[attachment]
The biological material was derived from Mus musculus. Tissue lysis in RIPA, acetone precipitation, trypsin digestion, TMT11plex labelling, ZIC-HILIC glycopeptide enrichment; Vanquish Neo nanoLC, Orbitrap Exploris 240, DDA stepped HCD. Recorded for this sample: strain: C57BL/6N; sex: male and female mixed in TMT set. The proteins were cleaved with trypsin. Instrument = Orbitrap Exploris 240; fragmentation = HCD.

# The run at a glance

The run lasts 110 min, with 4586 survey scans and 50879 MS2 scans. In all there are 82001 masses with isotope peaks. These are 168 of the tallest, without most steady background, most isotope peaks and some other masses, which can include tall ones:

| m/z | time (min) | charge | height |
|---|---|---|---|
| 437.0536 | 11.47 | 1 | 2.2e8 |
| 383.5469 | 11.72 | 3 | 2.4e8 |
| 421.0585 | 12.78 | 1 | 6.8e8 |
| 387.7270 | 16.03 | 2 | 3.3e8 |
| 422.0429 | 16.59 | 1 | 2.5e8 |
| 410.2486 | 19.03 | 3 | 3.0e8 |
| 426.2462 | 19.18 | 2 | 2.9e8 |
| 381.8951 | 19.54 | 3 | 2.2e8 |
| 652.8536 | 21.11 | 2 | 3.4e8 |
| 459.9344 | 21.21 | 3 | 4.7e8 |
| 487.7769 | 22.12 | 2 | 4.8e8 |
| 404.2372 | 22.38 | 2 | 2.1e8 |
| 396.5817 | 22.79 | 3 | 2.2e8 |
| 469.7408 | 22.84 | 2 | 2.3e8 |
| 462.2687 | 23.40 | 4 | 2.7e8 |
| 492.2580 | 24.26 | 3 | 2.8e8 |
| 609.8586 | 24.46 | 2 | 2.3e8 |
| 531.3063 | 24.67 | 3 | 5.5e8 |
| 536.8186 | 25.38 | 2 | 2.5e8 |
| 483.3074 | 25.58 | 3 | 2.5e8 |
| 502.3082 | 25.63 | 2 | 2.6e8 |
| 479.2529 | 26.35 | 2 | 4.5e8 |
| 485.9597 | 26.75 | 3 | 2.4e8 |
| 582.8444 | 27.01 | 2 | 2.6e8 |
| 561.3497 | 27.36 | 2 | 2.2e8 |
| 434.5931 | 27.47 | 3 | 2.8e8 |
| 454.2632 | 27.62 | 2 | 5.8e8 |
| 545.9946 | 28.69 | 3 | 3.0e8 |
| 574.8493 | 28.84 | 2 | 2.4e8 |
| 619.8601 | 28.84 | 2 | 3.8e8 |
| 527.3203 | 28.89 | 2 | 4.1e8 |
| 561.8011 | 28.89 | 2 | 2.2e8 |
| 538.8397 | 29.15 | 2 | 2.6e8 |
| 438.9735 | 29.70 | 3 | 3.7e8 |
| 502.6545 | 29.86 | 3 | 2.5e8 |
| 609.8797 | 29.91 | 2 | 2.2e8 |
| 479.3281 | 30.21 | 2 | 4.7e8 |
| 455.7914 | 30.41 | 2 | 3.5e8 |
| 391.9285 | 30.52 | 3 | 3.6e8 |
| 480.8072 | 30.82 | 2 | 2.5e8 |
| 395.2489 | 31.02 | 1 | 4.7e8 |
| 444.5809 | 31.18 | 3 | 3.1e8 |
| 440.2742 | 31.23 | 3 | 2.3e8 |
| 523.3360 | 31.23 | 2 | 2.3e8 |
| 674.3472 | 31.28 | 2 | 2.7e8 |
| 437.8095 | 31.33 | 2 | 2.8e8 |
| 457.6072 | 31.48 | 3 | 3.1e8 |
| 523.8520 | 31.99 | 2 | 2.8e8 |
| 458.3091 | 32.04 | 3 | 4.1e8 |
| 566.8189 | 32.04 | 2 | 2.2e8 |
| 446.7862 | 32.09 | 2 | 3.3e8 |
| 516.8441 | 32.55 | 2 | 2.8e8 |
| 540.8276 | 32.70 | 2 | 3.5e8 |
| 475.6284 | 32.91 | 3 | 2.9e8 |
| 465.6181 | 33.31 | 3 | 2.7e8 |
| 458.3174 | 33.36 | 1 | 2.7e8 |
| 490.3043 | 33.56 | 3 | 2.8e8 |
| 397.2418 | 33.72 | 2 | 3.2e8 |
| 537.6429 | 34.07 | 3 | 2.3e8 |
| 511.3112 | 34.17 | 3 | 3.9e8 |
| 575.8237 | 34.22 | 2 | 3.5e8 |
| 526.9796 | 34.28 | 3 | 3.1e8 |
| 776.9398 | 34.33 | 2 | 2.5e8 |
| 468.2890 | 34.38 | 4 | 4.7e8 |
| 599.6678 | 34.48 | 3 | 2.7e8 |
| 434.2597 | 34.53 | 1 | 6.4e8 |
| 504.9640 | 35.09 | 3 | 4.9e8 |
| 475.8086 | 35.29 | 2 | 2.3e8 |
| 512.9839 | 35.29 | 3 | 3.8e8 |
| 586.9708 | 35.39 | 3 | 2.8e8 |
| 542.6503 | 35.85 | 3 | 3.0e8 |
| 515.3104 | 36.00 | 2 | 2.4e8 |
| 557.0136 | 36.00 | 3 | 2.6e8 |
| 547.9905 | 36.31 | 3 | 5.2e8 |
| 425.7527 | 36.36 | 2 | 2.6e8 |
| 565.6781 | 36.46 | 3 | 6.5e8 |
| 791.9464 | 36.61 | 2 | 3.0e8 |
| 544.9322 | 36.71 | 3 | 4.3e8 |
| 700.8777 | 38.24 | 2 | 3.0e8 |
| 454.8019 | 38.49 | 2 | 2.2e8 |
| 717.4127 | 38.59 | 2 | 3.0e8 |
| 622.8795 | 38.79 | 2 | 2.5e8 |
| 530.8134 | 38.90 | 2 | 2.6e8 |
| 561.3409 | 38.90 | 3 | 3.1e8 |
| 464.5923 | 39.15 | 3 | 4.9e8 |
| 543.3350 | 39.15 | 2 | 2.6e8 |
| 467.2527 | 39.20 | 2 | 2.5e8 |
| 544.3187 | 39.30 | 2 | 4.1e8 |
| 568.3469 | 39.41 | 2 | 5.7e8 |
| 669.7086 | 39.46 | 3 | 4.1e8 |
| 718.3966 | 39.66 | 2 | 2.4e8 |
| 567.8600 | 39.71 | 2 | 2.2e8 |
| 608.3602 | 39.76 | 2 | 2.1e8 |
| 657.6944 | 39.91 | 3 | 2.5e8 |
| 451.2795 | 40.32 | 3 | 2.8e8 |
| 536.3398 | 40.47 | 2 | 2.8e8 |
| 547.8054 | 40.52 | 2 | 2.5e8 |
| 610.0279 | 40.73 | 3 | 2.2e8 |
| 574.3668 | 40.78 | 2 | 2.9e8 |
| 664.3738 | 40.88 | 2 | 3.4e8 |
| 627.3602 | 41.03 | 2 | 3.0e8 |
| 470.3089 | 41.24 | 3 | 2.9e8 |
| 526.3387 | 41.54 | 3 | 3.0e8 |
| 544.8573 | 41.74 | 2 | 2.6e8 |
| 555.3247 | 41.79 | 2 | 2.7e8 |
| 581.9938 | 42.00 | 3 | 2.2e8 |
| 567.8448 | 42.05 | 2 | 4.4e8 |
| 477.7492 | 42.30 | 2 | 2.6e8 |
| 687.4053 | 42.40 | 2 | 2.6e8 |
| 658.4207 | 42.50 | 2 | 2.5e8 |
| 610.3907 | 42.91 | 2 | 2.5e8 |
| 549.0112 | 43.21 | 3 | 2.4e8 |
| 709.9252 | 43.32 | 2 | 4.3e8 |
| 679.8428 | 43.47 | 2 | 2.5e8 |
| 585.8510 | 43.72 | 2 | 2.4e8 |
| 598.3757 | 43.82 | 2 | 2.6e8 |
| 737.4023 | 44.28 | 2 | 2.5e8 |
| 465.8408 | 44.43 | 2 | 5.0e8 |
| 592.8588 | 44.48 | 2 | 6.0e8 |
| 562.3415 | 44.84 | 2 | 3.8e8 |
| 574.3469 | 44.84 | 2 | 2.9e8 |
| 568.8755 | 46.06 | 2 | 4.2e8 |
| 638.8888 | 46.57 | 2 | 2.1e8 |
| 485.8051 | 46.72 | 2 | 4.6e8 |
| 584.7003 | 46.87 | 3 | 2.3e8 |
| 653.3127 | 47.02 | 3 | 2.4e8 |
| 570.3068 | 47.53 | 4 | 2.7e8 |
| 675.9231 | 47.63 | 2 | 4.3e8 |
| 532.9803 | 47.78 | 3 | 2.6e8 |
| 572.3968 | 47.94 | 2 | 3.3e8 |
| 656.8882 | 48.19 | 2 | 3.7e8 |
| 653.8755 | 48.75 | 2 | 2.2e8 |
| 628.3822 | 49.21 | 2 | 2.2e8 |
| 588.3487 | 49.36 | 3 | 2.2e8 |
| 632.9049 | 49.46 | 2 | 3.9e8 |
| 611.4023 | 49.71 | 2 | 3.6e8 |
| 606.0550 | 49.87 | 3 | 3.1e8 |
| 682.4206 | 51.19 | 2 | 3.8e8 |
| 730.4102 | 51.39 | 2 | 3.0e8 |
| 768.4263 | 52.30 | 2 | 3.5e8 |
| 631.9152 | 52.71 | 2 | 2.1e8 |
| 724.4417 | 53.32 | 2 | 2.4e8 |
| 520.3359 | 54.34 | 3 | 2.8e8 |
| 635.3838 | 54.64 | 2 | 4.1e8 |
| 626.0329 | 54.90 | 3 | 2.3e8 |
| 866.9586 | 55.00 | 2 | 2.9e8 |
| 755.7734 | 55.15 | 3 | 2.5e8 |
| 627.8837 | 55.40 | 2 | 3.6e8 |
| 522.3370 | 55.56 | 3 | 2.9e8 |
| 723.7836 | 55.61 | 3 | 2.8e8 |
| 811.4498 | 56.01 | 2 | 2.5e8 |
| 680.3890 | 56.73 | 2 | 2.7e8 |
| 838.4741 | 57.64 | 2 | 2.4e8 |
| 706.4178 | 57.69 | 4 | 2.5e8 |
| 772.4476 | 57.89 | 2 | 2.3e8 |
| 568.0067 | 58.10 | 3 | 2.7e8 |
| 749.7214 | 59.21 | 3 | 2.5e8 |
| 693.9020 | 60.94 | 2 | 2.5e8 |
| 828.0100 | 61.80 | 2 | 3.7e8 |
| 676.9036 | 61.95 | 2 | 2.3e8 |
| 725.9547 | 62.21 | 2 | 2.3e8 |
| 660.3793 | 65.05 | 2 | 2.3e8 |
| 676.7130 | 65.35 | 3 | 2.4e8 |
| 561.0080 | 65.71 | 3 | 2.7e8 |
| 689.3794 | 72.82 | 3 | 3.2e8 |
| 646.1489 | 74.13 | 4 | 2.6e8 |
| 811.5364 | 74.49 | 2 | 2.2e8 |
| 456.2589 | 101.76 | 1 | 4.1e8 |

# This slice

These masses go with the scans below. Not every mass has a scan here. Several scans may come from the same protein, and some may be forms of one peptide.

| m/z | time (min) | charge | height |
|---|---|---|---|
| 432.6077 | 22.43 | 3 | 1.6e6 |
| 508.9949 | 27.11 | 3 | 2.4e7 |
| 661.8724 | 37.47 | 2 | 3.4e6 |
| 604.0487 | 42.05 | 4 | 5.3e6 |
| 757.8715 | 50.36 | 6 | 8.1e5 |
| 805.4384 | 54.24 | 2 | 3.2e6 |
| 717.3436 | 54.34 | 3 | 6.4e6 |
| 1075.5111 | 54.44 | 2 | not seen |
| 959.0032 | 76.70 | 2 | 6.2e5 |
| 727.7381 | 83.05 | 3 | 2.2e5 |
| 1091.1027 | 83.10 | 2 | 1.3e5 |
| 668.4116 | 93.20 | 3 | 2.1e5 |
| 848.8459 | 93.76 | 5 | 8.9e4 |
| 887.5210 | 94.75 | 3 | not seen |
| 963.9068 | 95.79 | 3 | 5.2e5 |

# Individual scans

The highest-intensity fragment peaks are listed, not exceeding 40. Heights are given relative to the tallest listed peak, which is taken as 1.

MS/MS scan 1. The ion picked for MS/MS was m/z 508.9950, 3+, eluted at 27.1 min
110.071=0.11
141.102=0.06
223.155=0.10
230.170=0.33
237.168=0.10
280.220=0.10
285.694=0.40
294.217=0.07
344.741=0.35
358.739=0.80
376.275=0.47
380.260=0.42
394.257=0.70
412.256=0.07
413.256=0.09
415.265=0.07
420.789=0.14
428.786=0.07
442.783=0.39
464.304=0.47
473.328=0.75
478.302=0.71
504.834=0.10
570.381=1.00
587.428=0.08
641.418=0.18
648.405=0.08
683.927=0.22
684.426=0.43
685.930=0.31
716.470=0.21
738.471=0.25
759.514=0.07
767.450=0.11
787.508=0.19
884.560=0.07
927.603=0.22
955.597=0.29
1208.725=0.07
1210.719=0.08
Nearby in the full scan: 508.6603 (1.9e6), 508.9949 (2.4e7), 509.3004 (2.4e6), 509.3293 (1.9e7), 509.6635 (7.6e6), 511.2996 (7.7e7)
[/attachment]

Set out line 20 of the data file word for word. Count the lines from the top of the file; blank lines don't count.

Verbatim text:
| 462.2687 | 23.40 | 4 | 2.7e8 |